Fred Eaglesmith - October 17 - The Victorian Bar, Tron Theatre. 9pm. Tickets
£8 from The Tron Box Office on 0141 552 4267.

Few musicians since Woody Guthrie have written so honestly and memorably of the struggles of working people. For most, Fred Eaglesmith's career began with his Juno award-winning "Drive-In Movie " released in 1995, his first Stateside release to get any attention. But 20 years earlier, he had already released three albums that drew on memories and ongoing experiences of the devastated farming communities in Ontario, where he grew up.
In 1997. he released "Lipstick Lies & Gasoline" to win him further recognition and in 1999, the retro-futuristic brand of rock 'n' roll continued with "50 Odd Dollars".
The plaudits continued last year with "Ralph's Last Show - Live in Santa Cruz" - as real as it gets. Unvarnished, tough, and raw songs of heartbreak, fast cars, hard times and hard truths sung and played as if the whole world depends on it.

Nickel Creek - October 19 - The City Halls Glasgow 8pm.
Tickets £13.50 available from Glasgow Royal Concert Hall box office (0141- 353 8000).

"Bluegrass revivalists", "acoustic innovators" and "newgrass" are just some of the phrases penned to describe Nickel Creek over the past year. But Alison Krauss who produced their brand new album 'This Side' maintains what they play is "just Nickel Creek music."
Regardless of classification, they and their gold, self-titled debut album have been creating the kind of buzz normally reserved for musicians that bring something new and fresh to the table.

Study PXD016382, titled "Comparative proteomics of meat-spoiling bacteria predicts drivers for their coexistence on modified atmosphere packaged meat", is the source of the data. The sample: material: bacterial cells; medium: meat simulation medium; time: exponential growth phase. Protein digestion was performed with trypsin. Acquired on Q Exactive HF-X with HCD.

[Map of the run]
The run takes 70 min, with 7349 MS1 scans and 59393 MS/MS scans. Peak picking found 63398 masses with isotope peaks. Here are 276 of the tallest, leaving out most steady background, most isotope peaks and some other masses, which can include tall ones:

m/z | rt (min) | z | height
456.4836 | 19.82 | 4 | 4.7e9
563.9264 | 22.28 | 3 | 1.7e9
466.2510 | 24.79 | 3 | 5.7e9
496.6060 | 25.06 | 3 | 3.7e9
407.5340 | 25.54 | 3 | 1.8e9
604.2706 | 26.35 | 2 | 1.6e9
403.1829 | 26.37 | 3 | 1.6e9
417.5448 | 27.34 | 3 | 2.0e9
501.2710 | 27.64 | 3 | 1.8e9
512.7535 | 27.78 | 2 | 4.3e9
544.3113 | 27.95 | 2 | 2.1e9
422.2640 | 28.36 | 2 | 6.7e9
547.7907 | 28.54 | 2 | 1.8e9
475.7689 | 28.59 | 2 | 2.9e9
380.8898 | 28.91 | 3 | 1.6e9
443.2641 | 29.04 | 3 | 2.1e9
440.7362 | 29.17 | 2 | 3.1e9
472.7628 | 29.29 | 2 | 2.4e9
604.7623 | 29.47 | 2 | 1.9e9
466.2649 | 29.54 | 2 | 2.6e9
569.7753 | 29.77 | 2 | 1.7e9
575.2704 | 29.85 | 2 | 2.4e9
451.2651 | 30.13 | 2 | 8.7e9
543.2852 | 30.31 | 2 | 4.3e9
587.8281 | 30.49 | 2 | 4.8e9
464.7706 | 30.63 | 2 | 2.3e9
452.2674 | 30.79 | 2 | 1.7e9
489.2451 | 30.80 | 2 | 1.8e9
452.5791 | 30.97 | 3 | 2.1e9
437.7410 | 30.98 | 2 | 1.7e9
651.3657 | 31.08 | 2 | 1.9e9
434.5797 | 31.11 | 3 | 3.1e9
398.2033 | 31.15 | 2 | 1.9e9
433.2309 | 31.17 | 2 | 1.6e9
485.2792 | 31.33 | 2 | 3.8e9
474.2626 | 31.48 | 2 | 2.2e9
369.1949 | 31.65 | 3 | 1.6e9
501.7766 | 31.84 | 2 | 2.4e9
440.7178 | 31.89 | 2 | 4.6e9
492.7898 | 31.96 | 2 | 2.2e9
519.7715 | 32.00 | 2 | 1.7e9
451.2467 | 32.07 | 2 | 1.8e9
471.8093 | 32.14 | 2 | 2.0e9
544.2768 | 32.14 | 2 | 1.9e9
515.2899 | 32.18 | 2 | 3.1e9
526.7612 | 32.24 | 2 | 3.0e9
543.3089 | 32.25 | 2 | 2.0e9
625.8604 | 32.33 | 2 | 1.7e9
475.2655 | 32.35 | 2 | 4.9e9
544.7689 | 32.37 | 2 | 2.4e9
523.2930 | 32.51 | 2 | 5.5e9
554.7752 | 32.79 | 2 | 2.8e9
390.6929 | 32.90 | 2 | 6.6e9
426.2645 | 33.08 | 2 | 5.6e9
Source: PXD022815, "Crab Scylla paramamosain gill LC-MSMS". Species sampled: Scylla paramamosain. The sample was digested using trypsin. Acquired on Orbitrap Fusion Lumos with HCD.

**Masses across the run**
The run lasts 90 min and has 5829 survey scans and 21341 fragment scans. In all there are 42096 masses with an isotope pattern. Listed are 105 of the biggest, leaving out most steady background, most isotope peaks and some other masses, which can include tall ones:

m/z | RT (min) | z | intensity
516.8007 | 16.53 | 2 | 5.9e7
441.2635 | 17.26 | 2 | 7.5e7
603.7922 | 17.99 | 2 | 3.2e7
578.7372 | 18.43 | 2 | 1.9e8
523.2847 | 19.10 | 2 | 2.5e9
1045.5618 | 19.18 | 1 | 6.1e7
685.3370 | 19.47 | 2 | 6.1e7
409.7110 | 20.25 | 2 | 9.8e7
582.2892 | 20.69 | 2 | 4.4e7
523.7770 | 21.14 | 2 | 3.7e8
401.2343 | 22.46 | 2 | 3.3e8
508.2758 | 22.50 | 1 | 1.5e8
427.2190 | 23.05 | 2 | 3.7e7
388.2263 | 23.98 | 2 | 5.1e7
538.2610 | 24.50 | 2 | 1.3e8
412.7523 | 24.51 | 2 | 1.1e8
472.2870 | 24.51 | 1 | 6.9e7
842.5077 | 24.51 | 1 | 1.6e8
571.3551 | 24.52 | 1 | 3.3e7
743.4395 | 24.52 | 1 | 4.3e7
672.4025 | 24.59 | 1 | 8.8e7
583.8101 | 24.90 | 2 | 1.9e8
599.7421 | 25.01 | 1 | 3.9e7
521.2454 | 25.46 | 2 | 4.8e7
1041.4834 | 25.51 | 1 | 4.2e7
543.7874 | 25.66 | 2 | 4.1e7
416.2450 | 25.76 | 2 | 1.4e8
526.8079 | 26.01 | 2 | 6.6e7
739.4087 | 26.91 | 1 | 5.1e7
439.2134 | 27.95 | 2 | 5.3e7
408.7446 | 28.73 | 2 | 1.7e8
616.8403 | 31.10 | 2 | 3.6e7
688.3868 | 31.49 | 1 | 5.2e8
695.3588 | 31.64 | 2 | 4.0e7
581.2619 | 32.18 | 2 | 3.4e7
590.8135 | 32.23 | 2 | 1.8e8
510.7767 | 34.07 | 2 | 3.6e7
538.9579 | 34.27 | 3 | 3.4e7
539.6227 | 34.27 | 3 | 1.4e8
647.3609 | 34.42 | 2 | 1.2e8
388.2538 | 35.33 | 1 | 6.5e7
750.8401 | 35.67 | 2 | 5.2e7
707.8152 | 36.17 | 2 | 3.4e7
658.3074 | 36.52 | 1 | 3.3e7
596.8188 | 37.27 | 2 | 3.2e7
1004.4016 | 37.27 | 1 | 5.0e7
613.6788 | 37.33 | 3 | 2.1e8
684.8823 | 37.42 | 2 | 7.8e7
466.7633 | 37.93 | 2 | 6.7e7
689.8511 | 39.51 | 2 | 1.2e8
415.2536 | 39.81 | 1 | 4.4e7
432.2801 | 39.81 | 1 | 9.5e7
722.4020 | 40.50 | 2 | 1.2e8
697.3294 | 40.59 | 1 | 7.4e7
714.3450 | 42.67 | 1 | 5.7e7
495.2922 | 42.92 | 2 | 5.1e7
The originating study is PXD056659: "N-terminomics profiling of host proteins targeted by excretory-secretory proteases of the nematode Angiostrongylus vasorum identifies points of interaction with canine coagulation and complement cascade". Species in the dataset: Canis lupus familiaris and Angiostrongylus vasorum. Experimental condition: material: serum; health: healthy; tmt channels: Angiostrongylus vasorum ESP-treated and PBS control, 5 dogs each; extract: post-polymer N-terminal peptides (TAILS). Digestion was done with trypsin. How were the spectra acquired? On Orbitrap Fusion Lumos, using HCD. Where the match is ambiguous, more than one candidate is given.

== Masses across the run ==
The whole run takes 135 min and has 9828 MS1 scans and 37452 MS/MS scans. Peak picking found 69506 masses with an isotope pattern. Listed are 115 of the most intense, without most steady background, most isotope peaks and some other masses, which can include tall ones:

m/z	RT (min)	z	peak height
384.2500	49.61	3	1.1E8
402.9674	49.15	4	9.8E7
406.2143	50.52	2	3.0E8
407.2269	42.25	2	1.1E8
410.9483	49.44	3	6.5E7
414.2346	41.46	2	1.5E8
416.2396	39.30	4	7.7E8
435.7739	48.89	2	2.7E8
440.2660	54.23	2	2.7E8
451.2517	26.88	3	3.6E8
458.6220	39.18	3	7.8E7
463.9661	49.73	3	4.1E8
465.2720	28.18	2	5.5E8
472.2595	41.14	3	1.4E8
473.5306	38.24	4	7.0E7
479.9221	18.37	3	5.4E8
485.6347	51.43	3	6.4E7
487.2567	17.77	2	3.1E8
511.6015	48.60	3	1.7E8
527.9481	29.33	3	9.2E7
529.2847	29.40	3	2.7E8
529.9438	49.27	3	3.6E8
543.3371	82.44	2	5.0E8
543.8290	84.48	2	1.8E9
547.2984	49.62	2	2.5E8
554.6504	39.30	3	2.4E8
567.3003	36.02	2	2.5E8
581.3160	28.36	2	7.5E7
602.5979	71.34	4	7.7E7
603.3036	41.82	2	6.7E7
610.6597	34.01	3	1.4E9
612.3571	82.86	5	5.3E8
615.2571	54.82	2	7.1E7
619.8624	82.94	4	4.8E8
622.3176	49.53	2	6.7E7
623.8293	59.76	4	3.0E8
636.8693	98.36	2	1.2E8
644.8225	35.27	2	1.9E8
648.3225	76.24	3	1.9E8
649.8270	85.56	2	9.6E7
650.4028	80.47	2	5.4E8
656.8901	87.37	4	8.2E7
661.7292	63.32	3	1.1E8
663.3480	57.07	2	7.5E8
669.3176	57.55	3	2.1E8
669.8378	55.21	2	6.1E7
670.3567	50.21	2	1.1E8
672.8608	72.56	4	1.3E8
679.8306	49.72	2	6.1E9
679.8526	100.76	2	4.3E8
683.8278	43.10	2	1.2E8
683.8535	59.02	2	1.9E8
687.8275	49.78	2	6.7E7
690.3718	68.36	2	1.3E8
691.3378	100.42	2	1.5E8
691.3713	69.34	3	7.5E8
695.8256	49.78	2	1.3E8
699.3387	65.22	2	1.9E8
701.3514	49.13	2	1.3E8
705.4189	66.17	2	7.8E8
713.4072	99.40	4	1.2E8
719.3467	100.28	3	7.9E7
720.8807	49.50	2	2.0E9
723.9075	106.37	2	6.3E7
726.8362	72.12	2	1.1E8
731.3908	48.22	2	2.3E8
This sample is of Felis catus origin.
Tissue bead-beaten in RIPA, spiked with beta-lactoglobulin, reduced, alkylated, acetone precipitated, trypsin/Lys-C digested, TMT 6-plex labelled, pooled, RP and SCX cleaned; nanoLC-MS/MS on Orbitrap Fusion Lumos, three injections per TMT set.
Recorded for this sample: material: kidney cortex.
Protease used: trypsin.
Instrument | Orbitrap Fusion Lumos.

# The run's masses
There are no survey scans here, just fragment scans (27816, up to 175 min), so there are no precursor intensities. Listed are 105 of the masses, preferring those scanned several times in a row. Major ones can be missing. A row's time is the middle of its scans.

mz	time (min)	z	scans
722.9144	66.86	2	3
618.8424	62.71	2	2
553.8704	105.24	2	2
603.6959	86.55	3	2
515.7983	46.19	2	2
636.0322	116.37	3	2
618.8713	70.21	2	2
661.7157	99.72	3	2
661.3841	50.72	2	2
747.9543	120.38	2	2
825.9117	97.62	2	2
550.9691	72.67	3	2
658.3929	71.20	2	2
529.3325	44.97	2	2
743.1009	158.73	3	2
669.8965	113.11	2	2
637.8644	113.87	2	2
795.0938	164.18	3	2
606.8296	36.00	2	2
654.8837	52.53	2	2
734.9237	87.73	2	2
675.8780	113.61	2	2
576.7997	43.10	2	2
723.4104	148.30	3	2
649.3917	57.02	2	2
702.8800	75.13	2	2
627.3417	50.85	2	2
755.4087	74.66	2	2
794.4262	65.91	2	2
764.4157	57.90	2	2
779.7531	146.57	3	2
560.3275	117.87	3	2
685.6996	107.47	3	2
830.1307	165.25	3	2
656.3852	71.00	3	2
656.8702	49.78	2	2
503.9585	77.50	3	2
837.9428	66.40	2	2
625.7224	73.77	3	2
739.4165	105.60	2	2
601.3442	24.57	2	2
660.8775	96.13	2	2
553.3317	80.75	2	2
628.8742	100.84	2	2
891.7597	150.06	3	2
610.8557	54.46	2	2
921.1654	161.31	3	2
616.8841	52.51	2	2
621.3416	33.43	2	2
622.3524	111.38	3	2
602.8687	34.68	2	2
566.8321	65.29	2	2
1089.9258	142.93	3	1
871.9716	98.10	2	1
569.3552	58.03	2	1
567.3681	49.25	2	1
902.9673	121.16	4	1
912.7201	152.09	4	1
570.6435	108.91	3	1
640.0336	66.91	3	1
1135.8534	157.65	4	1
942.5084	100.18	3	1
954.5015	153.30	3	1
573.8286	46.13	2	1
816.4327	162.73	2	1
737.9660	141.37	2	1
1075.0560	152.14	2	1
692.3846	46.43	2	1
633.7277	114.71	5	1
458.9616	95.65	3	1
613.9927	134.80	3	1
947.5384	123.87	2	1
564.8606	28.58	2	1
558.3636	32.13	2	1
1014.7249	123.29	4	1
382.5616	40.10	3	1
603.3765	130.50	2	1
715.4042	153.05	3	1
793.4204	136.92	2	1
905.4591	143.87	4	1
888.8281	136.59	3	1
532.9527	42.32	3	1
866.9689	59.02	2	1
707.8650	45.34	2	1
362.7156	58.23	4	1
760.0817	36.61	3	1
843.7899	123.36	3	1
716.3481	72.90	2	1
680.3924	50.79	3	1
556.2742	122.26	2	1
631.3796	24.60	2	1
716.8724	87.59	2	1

In the past two years the band has received two Grammy nominations, held a Top 20 spot on Billboard's Country Album chart and been profiled in the prestigious New York Times with the headline, "Bluegrass That Can Twang And Be Cool Too..." Most recently, the trio were honored with two CMA nominations - Horizon Award and Vocal Group of the Year.

The Flatlanders (featuring Joe Ely, Jimmie Dale Gilmour, Butch Hancock) -
November 21 - The Arches 253 Argyle St. Glasgow 9.00pm. Tickets (£19) from The Glasgow
Royal Concert Hall box office on 0141 353 8000.

They might better be known as The Three Amigos. For, as all best buddies do, Jimmie Dale Gilmore, Joe Ely and Butch Hancock keep gravitating back to each other.The threesome first hooked up in Lubbock, Texas back in 1971 to start performing together and the chemistry was so hot that "it just took on a life of its own".
Gradually, though, the tidal forces of the local music scene, fuelled by a mid-70s combustion of country, rock and blues, and their own individual musical tastes, pulled them apart to lauch their respective solo careers. "We never made a penny but we had a lot of fun," said Ely. "We played more porches than stages but we all lived in the same house together and every day, we'd get up and play music together. It was about all we did."
Gilmore embarked on a series of musical and spiritual quests which culminated in a trio of highly regarded albums; Butch Hancock pursued his own idiosyncratic path, churning out albums on his own label and Emmylou Harris covered his "If You Were A Bluebird" and Ely went on to perform with everyone from The Clash and Bruce Springsteen to The Rolling Stones with a ferocious energy akin to a West Texas tornado.

Every now and again they'd come together and their first official collaboration in close on a quarter of a century produced a new song for Robert Redford's movie, The Horse Whisperer. Ely proudly announced that the veteran songwriters had finally rediscovered how much they enjoyed working together. "It was like, let's do this more often," he said...And that's exactly what they did. Now, the threesome are touring again and promoting a brand new album - "Now Again" which has been picking up five-star reviews.